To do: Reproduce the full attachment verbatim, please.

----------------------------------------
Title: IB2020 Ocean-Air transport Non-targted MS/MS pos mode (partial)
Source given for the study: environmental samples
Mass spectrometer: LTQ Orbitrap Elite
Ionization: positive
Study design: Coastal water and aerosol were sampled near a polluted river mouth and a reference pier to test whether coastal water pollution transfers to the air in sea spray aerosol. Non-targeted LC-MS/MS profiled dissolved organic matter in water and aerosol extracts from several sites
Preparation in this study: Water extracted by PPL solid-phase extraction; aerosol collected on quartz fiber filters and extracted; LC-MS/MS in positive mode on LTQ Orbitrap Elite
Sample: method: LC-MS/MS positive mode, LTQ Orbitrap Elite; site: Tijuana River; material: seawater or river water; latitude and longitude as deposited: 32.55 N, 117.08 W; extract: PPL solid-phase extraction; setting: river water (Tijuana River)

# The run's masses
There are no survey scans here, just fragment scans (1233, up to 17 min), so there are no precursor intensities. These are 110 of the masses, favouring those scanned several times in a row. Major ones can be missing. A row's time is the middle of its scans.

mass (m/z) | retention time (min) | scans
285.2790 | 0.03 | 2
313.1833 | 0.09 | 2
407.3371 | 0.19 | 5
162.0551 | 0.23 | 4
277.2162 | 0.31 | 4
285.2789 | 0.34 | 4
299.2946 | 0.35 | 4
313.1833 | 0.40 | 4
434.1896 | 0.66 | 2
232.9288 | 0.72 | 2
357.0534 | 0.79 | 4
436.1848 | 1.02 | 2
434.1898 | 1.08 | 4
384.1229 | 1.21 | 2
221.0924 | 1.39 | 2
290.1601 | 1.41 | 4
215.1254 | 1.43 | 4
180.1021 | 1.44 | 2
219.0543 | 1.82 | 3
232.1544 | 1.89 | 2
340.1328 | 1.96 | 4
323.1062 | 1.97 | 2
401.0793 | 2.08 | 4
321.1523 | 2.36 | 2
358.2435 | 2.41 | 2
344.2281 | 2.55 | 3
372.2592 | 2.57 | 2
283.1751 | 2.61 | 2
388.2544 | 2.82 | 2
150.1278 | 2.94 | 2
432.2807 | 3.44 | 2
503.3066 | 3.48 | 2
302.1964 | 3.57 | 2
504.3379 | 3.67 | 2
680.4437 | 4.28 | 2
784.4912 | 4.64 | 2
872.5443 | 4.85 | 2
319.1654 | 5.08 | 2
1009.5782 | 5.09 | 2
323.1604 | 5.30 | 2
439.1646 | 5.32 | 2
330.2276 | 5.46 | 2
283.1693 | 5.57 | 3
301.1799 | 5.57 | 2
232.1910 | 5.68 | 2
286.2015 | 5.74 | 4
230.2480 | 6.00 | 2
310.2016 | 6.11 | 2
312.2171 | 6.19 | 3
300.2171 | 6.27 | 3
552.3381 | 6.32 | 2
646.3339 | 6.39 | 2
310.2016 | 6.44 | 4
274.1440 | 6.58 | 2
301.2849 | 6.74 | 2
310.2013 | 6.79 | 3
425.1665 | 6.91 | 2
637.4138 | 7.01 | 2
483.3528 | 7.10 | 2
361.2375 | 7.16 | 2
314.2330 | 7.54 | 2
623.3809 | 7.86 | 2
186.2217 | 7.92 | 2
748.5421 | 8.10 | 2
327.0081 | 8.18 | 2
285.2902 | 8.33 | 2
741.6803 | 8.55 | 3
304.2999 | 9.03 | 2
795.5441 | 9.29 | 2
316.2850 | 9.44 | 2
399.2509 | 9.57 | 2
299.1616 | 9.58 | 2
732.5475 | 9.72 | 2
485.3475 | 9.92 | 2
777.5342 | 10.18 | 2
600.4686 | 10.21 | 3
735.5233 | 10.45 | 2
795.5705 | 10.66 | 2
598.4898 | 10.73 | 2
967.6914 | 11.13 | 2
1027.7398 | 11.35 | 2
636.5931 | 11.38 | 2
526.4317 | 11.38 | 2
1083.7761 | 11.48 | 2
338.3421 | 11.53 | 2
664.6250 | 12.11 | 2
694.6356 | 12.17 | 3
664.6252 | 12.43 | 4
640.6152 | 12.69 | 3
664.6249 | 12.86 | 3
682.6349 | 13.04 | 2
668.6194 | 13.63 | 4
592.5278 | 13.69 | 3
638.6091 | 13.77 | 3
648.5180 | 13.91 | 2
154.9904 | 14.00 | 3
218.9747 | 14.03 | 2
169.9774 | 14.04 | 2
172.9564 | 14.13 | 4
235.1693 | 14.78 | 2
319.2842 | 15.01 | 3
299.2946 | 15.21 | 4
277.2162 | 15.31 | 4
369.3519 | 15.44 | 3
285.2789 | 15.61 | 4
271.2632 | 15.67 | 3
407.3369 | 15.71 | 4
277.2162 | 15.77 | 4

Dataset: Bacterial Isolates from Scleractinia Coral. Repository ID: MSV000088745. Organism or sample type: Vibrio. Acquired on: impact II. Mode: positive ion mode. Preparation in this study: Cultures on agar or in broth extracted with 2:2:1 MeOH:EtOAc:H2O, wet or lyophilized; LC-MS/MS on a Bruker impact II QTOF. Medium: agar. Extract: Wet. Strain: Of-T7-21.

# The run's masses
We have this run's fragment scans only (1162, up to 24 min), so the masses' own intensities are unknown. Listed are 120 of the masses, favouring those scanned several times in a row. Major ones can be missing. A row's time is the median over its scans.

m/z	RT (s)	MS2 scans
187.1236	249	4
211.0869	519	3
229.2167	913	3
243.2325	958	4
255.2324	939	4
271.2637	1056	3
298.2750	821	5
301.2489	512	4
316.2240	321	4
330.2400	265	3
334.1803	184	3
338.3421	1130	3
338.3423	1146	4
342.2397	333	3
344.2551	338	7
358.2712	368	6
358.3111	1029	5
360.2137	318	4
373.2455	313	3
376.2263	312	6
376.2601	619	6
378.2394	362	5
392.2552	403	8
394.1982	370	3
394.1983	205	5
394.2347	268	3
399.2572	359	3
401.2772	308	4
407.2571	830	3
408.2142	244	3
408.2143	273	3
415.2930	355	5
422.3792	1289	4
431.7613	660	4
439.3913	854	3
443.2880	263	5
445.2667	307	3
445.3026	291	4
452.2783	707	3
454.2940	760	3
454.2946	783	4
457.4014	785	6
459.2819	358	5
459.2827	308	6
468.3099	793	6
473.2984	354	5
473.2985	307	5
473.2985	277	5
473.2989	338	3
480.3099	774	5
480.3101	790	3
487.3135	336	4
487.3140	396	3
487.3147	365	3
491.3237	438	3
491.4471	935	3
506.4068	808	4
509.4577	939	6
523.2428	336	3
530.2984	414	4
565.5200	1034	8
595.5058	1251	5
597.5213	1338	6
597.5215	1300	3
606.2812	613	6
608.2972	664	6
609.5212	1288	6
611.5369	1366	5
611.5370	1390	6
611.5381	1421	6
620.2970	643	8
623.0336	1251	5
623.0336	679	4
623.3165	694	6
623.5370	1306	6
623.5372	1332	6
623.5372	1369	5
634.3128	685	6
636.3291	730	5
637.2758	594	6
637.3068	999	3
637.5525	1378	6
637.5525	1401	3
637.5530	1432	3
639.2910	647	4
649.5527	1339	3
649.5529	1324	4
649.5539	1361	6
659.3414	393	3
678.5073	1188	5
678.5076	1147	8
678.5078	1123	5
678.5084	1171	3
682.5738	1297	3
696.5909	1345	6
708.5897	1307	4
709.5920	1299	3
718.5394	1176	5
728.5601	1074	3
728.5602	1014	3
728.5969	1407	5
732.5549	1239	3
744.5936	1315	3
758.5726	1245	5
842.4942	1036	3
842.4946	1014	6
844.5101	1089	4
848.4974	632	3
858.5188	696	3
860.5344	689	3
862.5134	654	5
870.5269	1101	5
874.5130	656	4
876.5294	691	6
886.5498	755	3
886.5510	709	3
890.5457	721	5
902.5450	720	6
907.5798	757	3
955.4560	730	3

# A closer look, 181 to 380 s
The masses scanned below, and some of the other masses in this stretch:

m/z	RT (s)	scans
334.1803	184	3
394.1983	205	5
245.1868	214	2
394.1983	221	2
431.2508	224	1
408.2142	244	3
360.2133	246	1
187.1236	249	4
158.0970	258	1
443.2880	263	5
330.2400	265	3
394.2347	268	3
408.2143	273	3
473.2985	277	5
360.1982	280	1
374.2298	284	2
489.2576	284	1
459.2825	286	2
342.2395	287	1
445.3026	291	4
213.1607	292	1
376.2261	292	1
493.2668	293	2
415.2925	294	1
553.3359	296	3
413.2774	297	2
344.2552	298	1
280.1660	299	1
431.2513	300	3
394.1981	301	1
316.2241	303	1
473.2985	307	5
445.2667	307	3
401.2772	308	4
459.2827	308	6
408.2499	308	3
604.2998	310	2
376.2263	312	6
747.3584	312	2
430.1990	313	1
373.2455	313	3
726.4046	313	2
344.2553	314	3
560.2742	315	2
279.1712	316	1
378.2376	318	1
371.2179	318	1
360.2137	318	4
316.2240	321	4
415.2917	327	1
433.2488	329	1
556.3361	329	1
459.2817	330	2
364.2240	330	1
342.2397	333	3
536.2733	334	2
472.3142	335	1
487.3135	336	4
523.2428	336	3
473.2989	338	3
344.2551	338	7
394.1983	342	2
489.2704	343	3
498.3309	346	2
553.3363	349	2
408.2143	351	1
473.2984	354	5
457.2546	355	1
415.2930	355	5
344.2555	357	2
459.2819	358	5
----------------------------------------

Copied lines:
Title: IB2020 Ocean-Air transport Non-targted MS/MS pos mode (partial)
Source given for the study: environmental samples
Mass spectrometer: LTQ Orbitrap Elite
Ionization: positive
Study design: Coastal water and aerosol were sampled near a polluted river mouth and a reference pier to test whether coastal water pollution transfers to the air in sea spray aerosol. Non-targeted LC-MS/MS profiled dissolved organic matter in water and aerosol extracts from several sites
Preparation in this study: Water extracted by PPL solid-phase extraction; aerosol collected on quartz fiber filters and extracted; LC-MS/MS in positive mode on LTQ Orbitrap Elite
Sample: method: LC-MS/MS positive mode, LTQ Orbitrap Elite; site: Tijuana River; material: seawater or river water; latitude and longitude as deposited: 32.55 N, 117.08 W; extract: PPL solid-phase extraction; setting: river water (Tijuana River)

# The run's masses
There are no survey scans here, just fragment scans (1233, up to 17 min), so there are no precursor intensities. These are 110 of the masses, favouring those scanned several times in a row. Major ones can be missing. A row's time is the middle of its scans.

mass (m/z) | retention time (min) | scans
285.2790 | 0.03 | 2
313.1833 | 0.09 | 2
407.3371 | 0.19 | 5
162.0551 | 0.23 | 4
277.2162 | 0.31 | 4
285.2789 | 0.34 | 4
299.2946 | 0.35 | 4
313.1833 | 0.40 | 4
434.1896 | 0.66 | 2
232.9288 | 0.72 | 2
357.0534 | 0.79 | 4
436.1848 | 1.02 | 2
434.1898 | 1.08 | 4
384.1229 | 1.21 | 2
221.0924 | 1.39 | 2
290.1601 | 1.41 | 4
215.1254 | 1.43 | 4
180.1021 | 1.44 | 2
219.0543 | 1.82 | 3
232.1544 | 1.89 | 2
340.1328 | 1.96 | 4
323.1062 | 1.97 | 2
401.0793 | 2.08 | 4
321.1523 | 2.36 | 2
358.2435 | 2.41 | 2
344.2281 | 2.55 | 3
372.2592 | 2.57 | 2
283.1751 | 2.61 | 2
388.2544 | 2.82 | 2
150.1278 | 2.94 | 2
432.2807 | 3.44 | 2
503.3066 | 3.48 | 2
302.1964 | 3.57 | 2
504.3379 | 3.67 | 2
680.4437 | 4.28 | 2
784.4912 | 4.64 | 2
872.5443 | 4.85 | 2
319.1654 | 5.08 | 2
1009.5782 | 5.09 | 2
323.1604 | 5.30 | 2
439.1646 | 5.32 | 2
330.2276 | 5.46 | 2
283.1693 | 5.57 | 3
301.1799 | 5.57 | 2
232.1910 | 5.68 | 2
286.2015 | 5.74 | 4
230.2480 | 6.00 | 2
310.2016 | 6.11 | 2
312.2171 | 6.19 | 3
300.2171 | 6.27 | 3
552.3381 | 6.32 | 2
646.3339 | 6.39 | 2
310.2016 | 6.44 | 4
274.1440 | 6.58 | 2
301.2849 | 6.74 | 2
310.2013 | 6.79 | 3
425.1665 | 6.91 | 2
637.4138 | 7.01 | 2
483.3528 | 7.10 | 2
361.2375 | 7.16 | 2
314.2330 | 7.54 | 2
623.3809 | 7.86 | 2
186.2217 | 7.92 | 2
748.5421 | 8.10 | 2
327.0081 | 8.18 | 2
285.2902 | 8.33 | 2
741.6803 | 8.55 | 3
304.2999 | 9.03 | 2
795.5441 | 9.29 | 2
316.2850 | 9.44 | 2
399.2509 | 9.57 | 2
299.1616 | 9.58 | 2
732.5475 | 9.72 | 2
485.3475 | 9.92 | 2
777.5342 | 10.18 | 2
600.4686 | 10.21 | 3
735.5233 | 10.45 | 2
795.5705 | 10.66 | 2
598.4898 | 10.73 | 2
967.6914 | 11.13 | 2
1027.7398 | 11.35 | 2
636.5931 | 11.38 | 2
526.4317 | 11.38 | 2
1083.7761 | 11.48 | 2
338.3421 | 11.53 | 2
664.6250 | 12.11 | 2
694.6356 | 12.17 | 3
664.6252 | 12.43 | 4
640.6152 | 12.69 | 3
664.6249 | 12.86 | 3
682.6349 | 13.04 | 2
668.6194 | 13.63 | 4
592.5278 | 13.69 | 3
638.6091 | 13.77 | 3
648.5180 | 13.91 | 2
154.9904 | 14.00 | 3
218.9747 | 14.03 | 2
169.9774 | 14.04 | 2
172.9564 | 14.13 | 4
235.1693 | 14.78 | 2
319.2842 | 15.01 | 3
299.2946 | 15.21 | 4
277.2162 | 15.31 | 4
369.3519 | 15.44 | 3
285.2789 | 15.61 | 4
271.2632 | 15.67 | 3
407.3369 | 15.71 | 4
277.2162 | 15.77 | 4

Dataset: Bacterial Isolates from Scleractinia Coral. Repository ID: MSV000088745. Organism or sample type: Vibrio. Acquired on: impact II. Mode: positive ion mode. Preparation in this study: Cultures on agar or in broth extracted with 2:2:1 MeOH:EtOAc:H2O, wet or lyophilized; LC-MS/MS on a Bruker impact II QTOF. Medium: agar. Extract: Wet. Strain: Of-T7-21.

# The run's masses
We have this run's fragment scans only (1162, up to 24 min), so the masses' own intensities are unknown. Listed are 120 of the masses, favouring those scanned several times in a row. Major ones can be missing. A row's time is the median over its scans.

m/z	RT (s)	MS2 scans
187.1236	249	4
211.0869	519	3
229.2167	913	3
243.2325	958	4
255.2324	939	4
271.2637	1056	3
298.2750	821	5
301.2489	512	4
316.2240	321	4
330.2400	265	3
334.1803	184	3
338.3421	1130	3
338.3423	1146	4
342.2397	333	3
344.2551	338	7
358.2712	368	6
358.3111	1029	5
360.2137	318	4
373.2455	313	3
376.2263	312	6
376.2601	619	6
378.2394	362	5
392.2552	403	8
394.1982	370	3
394.1983	205	5
394.2347	268	3
399.2572	359	3
401.2772	308	4
407.2571	830	3
408.2142	244	3
408.2143	273	3
415.2930	355	5
422.3792	1289	4
431.7613	660	4
439.3913	854	3
443.2880	263	5
445.2667	307	3
445.3026	291	4
452.2783	707	3
454.2940	760	3
454.2946	783	4
457.4014	785	6
459.2819	358	5
459.2827	308	6
468.3099	793	6
473.2984	354	5
473.2985	307	5
473.2985	277	5
473.2989	338	3
480.3099	774	5
480.3101	790	3
487.3135	336	4
487.3140	396	3
487.3147	365	3
491.3237	438	3
491.4471	935	3
506.4068	808	4
509.4577	939	6
523.2428	336	3
530.2984	414	4
565.5200	1034	8
595.5058	1251	5
597.5213	1338	6
597.5215	1300	3
606.2812	613	6
608.2972	664	6
609.5212	1288	6
611.5369	1366	5
611.5370	1390	6
611.5381	1421	6
620.2970	643	8
623.0336	1251	5
623.0336	679	4
623.3165	694	6
623.5370	1306	6
623.5372	1332	6
623.5372	1369	5
634.3128	685	6
636.3291	730	5
637.2758	594	6
637.3068	999	3
637.5525	1378	6
637.5525	1401	3
637.5530	1432	3
639.2910	647	4
649.5527	1339	3
649.5529	1324	4
649.5539	1361	6
659.3414	393	3
678.5073	1188	5
678.5076	1147	8
678.5078	1123	5
678.5084	1171	3
682.5738	1297	3
696.5909	1345	6
708.5897	1307	4
709.5920	1299	3
718.5394	1176	5
728.5601	1074	3
728.5602	1014	3
728.5969	1407	5
732.5549	1239	3
744.5936	1315	3
758.5726	1245	5
842.4942	1036	3
842.4946	1014	6
844.5101	1089	4
848.4974	632	3
858.5188	696	3
860.5344	689	3
862.5134	654	5
870.5269	1101	5
874.5130	656	4
876.5294	691	6
886.5498	755	3
886.5510	709	3
890.5457	721	5
902.5450	720	6
907.5798	757	3
955.4560	730	3

# A closer look, 181 to 380 s
The masses scanned below, and some of the other masses in this stretch:

m/z	RT (s)	scans
334.1803	184	3
394.1983	205	5
245.1868	214	2
394.1983	221	2
431.2508	224	1
408.2142	244	3
360.2133	246	1
187.1236	249	4
158.0970	258	1
443.2880	263	5
330.2400	265	3
394.2347	268	3
408.2143	273	3
473.2985	277	5
360.1982	280	1
374.2298	284	2
489.2576	284	1
459.2825	286	2
342.2395	287	1
445.3026	291	4
213.1607	292	1
376.2261	292	1
493.2668	293	2
415.2925	294	1
553.3359	296	3
413.2774	297	2
344.2552	298	1
280.1660	299	1
431.2513	300	3
394.1981	301	1
316.2241	303	1
473.2985	307	5
445.2667	307	3
401.2772	308	4
459.2827	308	6
408.2499	308	3
604.2998	310	2
376.2263	312	6
747.3584	312	2
430.1990	313	1
373.2455	313	3
726.4046	313	2
344.2553	314	3
560.2742	315	2
279.1712	316	1
378.2376	318	1
371.2179	318	1
360.2137	318	4
316.2240	321	4
415.2917	327	1
433.2488	329	1
556.3361	329	1
459.2817	330	2
364.2240	330	1
342.2397	333	3
536.2733	334	2
472.3142	335	1
487.3135	336	4
523.2428	336	3
473.2989	338	3
344.2551	338	7
394.1983	342	2
489.2704	343	3
498.3309	346	2
553.3363	349	2
408.2143	351	1
473.2984	354	5
457.2546	355	1
415.2930	355	5
344.2555	357	2
459.2819	358	5